The primary challenge facing immigration laws in the United States is not people crossing the border without authorization. In fact, a recent study from Pew Research Center shows that fewer people than ever are attempting to cross the border.
Rather, our dilemma with immigration is that people who are already here — some for several decades — without proper documentation face substantial difficulties in trying to integrate and contribute to the country. Solely focusing on increasing border security to stop people from crossing without authorization ignores the real issues that the U.S. faces when it comes to immigration: including the lack of legal status for the 11 million aspiring Americans who are already involved in their communities.
A 2013 report from the Migration Policy Institute shows us that we are seeing a shift in the pattern of undocumented immigrants who currently reside in the U.S. Over half of the undocumented population has been living here for ten years or more, a third are homeowners, and a third have at least one minor at home who is a U.S. citizen. These facts often get left out of the border security narrative.
And these people are more integrated into the U.S. than I currently am as a rootless intern: they own houses, their kids go to public schools, they are members of local churches. All they are missing is the right papers. Our current immigration system forces these men and women into the margins of our society, making it much easier for them to be exploited when they could otherwise be productive members.
Major metropolitan regions such as Los Angeles and New York City have one kind of isolation for undocumented immigrants, in which full participation in civic life is impossible due to inability to vote and living in fear of interactions with law enforcement. Matters are worse in cities without the same kind of historic immigrant populations. More migrants are settling in the Midwest or the Rust Belt — places which lack a support network of and for recent immigrants. This leads to language barriers, racial prejudice, and difficulty finding community support even if people are legal permanent residents (LPR). Without legal protection, matters become much worse.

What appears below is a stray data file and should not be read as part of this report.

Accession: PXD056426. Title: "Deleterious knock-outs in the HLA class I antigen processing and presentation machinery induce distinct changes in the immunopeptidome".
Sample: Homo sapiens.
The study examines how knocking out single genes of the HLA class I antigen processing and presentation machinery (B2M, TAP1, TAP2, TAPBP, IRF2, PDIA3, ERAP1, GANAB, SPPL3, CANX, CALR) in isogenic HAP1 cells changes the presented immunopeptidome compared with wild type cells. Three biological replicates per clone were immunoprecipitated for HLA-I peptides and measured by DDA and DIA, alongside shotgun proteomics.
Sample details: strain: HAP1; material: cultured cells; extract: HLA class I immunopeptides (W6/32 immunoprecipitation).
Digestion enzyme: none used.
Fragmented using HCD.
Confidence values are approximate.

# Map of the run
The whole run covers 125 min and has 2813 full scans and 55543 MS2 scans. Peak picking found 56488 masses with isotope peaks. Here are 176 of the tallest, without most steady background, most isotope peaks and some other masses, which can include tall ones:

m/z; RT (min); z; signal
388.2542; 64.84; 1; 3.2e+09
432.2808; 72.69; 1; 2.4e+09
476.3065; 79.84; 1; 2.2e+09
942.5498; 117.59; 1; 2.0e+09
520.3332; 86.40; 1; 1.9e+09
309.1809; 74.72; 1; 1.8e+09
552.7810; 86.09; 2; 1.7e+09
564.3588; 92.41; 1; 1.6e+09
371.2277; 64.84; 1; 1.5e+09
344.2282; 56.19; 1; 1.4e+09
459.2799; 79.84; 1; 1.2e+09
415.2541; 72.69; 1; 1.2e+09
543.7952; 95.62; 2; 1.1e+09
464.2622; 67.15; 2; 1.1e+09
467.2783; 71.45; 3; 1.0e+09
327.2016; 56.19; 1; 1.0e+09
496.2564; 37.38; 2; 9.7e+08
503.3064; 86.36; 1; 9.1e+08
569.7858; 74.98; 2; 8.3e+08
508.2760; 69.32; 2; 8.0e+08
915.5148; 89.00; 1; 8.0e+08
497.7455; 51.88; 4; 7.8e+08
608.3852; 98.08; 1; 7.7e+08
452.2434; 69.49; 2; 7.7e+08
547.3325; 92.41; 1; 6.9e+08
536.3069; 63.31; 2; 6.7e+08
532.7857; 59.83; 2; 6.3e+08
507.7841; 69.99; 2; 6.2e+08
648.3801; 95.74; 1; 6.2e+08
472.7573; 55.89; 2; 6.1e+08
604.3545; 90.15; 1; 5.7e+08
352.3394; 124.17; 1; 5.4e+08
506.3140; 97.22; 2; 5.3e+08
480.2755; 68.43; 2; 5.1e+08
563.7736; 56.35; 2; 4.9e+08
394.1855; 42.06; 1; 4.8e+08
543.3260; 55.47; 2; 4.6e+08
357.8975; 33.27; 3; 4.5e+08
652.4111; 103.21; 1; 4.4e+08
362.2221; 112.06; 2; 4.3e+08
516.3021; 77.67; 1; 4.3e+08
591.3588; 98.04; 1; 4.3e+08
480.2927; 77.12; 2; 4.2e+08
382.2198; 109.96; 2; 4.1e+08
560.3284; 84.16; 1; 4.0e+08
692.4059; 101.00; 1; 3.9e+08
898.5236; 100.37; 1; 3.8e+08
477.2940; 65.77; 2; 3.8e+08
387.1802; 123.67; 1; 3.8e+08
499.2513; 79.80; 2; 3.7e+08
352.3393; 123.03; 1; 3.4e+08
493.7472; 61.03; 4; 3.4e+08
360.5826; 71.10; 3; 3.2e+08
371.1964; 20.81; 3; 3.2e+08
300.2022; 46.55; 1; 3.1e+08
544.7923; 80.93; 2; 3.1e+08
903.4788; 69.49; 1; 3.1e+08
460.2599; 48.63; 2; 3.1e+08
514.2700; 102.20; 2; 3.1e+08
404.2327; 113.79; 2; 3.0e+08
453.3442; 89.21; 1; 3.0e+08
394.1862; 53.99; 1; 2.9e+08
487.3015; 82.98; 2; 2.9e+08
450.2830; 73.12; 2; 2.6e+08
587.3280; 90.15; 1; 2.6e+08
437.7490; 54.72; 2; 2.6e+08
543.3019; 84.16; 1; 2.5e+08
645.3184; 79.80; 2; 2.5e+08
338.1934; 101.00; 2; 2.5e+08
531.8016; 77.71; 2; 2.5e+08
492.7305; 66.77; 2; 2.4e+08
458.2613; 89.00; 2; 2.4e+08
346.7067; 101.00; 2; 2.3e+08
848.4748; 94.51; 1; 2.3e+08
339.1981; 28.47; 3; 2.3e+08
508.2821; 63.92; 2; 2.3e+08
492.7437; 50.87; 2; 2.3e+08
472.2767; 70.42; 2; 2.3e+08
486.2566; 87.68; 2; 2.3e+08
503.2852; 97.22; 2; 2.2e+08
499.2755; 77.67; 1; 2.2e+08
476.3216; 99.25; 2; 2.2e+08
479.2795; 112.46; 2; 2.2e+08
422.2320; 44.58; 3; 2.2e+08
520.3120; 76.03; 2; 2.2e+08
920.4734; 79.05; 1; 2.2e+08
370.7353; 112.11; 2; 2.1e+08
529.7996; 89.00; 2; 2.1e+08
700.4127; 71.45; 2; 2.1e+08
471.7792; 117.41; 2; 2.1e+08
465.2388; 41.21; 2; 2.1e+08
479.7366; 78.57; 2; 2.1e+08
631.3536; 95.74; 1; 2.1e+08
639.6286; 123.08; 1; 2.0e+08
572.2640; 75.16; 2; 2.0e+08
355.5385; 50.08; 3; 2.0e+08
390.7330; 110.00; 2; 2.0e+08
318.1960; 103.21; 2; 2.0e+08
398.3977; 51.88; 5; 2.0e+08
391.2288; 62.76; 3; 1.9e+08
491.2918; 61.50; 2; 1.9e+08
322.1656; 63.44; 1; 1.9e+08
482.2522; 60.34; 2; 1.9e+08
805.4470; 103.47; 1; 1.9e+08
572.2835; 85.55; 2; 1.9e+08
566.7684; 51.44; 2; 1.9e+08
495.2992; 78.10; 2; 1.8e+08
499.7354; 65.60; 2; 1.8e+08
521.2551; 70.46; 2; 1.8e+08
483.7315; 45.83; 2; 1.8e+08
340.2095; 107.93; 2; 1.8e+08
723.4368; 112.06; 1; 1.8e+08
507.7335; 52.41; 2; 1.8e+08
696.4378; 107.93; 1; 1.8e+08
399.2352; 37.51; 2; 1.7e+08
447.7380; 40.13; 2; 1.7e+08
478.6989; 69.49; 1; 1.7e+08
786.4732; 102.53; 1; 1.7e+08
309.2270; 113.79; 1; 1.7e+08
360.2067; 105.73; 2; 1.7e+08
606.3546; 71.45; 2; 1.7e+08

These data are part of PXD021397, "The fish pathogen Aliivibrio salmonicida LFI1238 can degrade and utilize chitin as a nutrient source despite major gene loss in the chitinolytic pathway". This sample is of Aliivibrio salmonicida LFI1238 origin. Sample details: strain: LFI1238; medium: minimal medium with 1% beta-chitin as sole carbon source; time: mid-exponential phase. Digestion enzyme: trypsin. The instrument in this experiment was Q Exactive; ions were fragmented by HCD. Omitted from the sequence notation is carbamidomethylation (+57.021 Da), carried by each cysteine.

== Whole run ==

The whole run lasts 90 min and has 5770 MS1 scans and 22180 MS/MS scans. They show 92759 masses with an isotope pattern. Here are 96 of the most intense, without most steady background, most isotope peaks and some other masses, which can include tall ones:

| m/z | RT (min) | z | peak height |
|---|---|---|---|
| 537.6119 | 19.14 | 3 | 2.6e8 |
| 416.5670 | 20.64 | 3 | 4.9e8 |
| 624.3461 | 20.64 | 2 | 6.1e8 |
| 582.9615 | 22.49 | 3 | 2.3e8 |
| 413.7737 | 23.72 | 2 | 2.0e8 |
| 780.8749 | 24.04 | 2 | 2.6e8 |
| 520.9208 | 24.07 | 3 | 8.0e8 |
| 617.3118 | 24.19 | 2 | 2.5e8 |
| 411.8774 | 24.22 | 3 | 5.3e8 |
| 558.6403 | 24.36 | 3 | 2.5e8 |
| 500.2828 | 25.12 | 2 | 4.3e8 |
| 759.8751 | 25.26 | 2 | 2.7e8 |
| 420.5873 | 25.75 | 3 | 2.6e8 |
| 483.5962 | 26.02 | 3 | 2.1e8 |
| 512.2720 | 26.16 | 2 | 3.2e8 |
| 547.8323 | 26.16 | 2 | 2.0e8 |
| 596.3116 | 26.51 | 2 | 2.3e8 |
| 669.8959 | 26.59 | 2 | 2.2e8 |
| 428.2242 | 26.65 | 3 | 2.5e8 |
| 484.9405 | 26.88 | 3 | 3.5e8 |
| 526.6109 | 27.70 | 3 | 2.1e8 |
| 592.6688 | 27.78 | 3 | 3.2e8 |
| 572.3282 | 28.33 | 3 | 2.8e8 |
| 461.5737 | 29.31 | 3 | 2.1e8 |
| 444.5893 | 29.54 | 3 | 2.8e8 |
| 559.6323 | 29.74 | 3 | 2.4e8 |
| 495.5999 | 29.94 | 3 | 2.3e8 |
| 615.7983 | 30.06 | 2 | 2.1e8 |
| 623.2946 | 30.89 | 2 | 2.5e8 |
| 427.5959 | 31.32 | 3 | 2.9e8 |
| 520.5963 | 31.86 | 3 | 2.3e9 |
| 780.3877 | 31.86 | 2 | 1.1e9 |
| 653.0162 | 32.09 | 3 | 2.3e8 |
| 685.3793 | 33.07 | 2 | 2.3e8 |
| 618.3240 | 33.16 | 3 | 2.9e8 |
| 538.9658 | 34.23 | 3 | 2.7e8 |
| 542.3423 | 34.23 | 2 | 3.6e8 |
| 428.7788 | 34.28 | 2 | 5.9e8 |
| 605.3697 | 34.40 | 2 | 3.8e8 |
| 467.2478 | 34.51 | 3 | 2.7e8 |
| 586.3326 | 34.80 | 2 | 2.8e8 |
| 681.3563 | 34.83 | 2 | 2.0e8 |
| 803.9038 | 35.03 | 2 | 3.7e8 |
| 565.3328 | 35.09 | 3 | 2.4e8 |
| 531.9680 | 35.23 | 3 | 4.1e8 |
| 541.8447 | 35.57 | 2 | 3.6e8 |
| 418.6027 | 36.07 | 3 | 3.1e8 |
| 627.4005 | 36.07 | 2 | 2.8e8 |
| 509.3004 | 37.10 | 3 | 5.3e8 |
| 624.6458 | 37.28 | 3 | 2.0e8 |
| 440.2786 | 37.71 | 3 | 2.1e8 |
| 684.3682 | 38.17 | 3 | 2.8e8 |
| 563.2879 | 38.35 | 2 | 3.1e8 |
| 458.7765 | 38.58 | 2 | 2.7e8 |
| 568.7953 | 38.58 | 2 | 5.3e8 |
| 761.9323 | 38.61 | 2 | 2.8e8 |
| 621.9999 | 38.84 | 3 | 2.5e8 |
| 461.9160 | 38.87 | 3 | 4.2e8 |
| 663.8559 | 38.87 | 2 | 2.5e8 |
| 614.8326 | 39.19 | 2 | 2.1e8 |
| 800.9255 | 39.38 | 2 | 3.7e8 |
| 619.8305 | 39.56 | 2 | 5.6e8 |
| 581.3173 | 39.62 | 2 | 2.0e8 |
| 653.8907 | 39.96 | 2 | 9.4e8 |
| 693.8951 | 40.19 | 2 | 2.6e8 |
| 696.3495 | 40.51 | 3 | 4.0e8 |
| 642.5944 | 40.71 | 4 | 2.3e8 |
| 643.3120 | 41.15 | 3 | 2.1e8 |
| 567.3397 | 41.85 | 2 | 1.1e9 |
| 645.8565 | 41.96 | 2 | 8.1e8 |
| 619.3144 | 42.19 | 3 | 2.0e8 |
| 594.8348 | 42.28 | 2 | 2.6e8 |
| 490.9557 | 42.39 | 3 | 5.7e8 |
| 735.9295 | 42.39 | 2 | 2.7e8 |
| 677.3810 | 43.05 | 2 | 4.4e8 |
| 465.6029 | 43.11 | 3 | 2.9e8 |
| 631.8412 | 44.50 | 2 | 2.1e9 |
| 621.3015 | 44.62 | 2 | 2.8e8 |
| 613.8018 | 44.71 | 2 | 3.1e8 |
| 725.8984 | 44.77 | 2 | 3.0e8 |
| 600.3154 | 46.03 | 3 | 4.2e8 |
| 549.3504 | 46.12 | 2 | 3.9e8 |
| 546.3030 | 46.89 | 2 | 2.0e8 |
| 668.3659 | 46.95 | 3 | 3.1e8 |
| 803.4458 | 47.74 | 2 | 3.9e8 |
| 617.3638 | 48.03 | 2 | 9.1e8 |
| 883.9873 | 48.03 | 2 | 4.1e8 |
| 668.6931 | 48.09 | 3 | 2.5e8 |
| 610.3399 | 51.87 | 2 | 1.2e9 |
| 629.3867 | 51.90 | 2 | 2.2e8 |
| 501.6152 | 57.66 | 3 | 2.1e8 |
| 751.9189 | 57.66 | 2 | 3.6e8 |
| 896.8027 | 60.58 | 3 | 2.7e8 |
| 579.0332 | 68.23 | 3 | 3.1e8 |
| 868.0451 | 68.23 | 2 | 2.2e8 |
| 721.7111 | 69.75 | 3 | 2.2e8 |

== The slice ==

Nebraska is one example of this challenge for immigrant communities. Just this past week, state legislators allowed DACA recipients (men and women who have taken all the steps they could to normalize their status) to earn drivers’ licenses, a basic necessity to living and working in most of the country. Before this legislation, immigrants were at the mercy of carpooling, expensive taxis, or public transit.
Christians ought to push against this isolation and exploitation. We must welcome the stranger as if she were Christ, as Matthew 25 makes clear. While there are practical steps that many local churches should take to welcome people — such as providing ESL classes, or even certified legal aid — the ultimate solution to these legal problems is national immigration reform enacted by Congress.
As a society we need to provide a pathway to citizenship so that immigrants who have made the commitment to become integrated into our society can take the final step of accessing citizenship. Most Americans, as a recent study from the Pew Research Center shows, agree that undocumented immigrants should have the opportunity to gain legal status even as this kind of proposal seems to be consistently stalled in Congress.
According to the Pew study, more than 70 percent of Americans of all ethnicities, ages, and backgrounds agree that there ought to be a mechanism by which undocumented immigrants who meet certain criteria should be allowed to legally remain in the U.S.
Focusing solely on border security, though superficially appealing, is a dead-end approach when it comes to fixing our broken system. The Border Patrol has already massively increased in size and authority over the past decade — leading to abuse and excessive use of force — and the growth of unauthorized migration has been drastically reduced. We must pivot from focusing on enforcing border security to focusing on helping those who are here and want to live here.
Overwhelmingly, these men, women, and children are contributing to — not harming — our society. Welcoming them is a wise policy choice in our current context. But it is also, frankly, our moral obligation as Christians.
Greg Williams is Communications Assistant for Sojourners.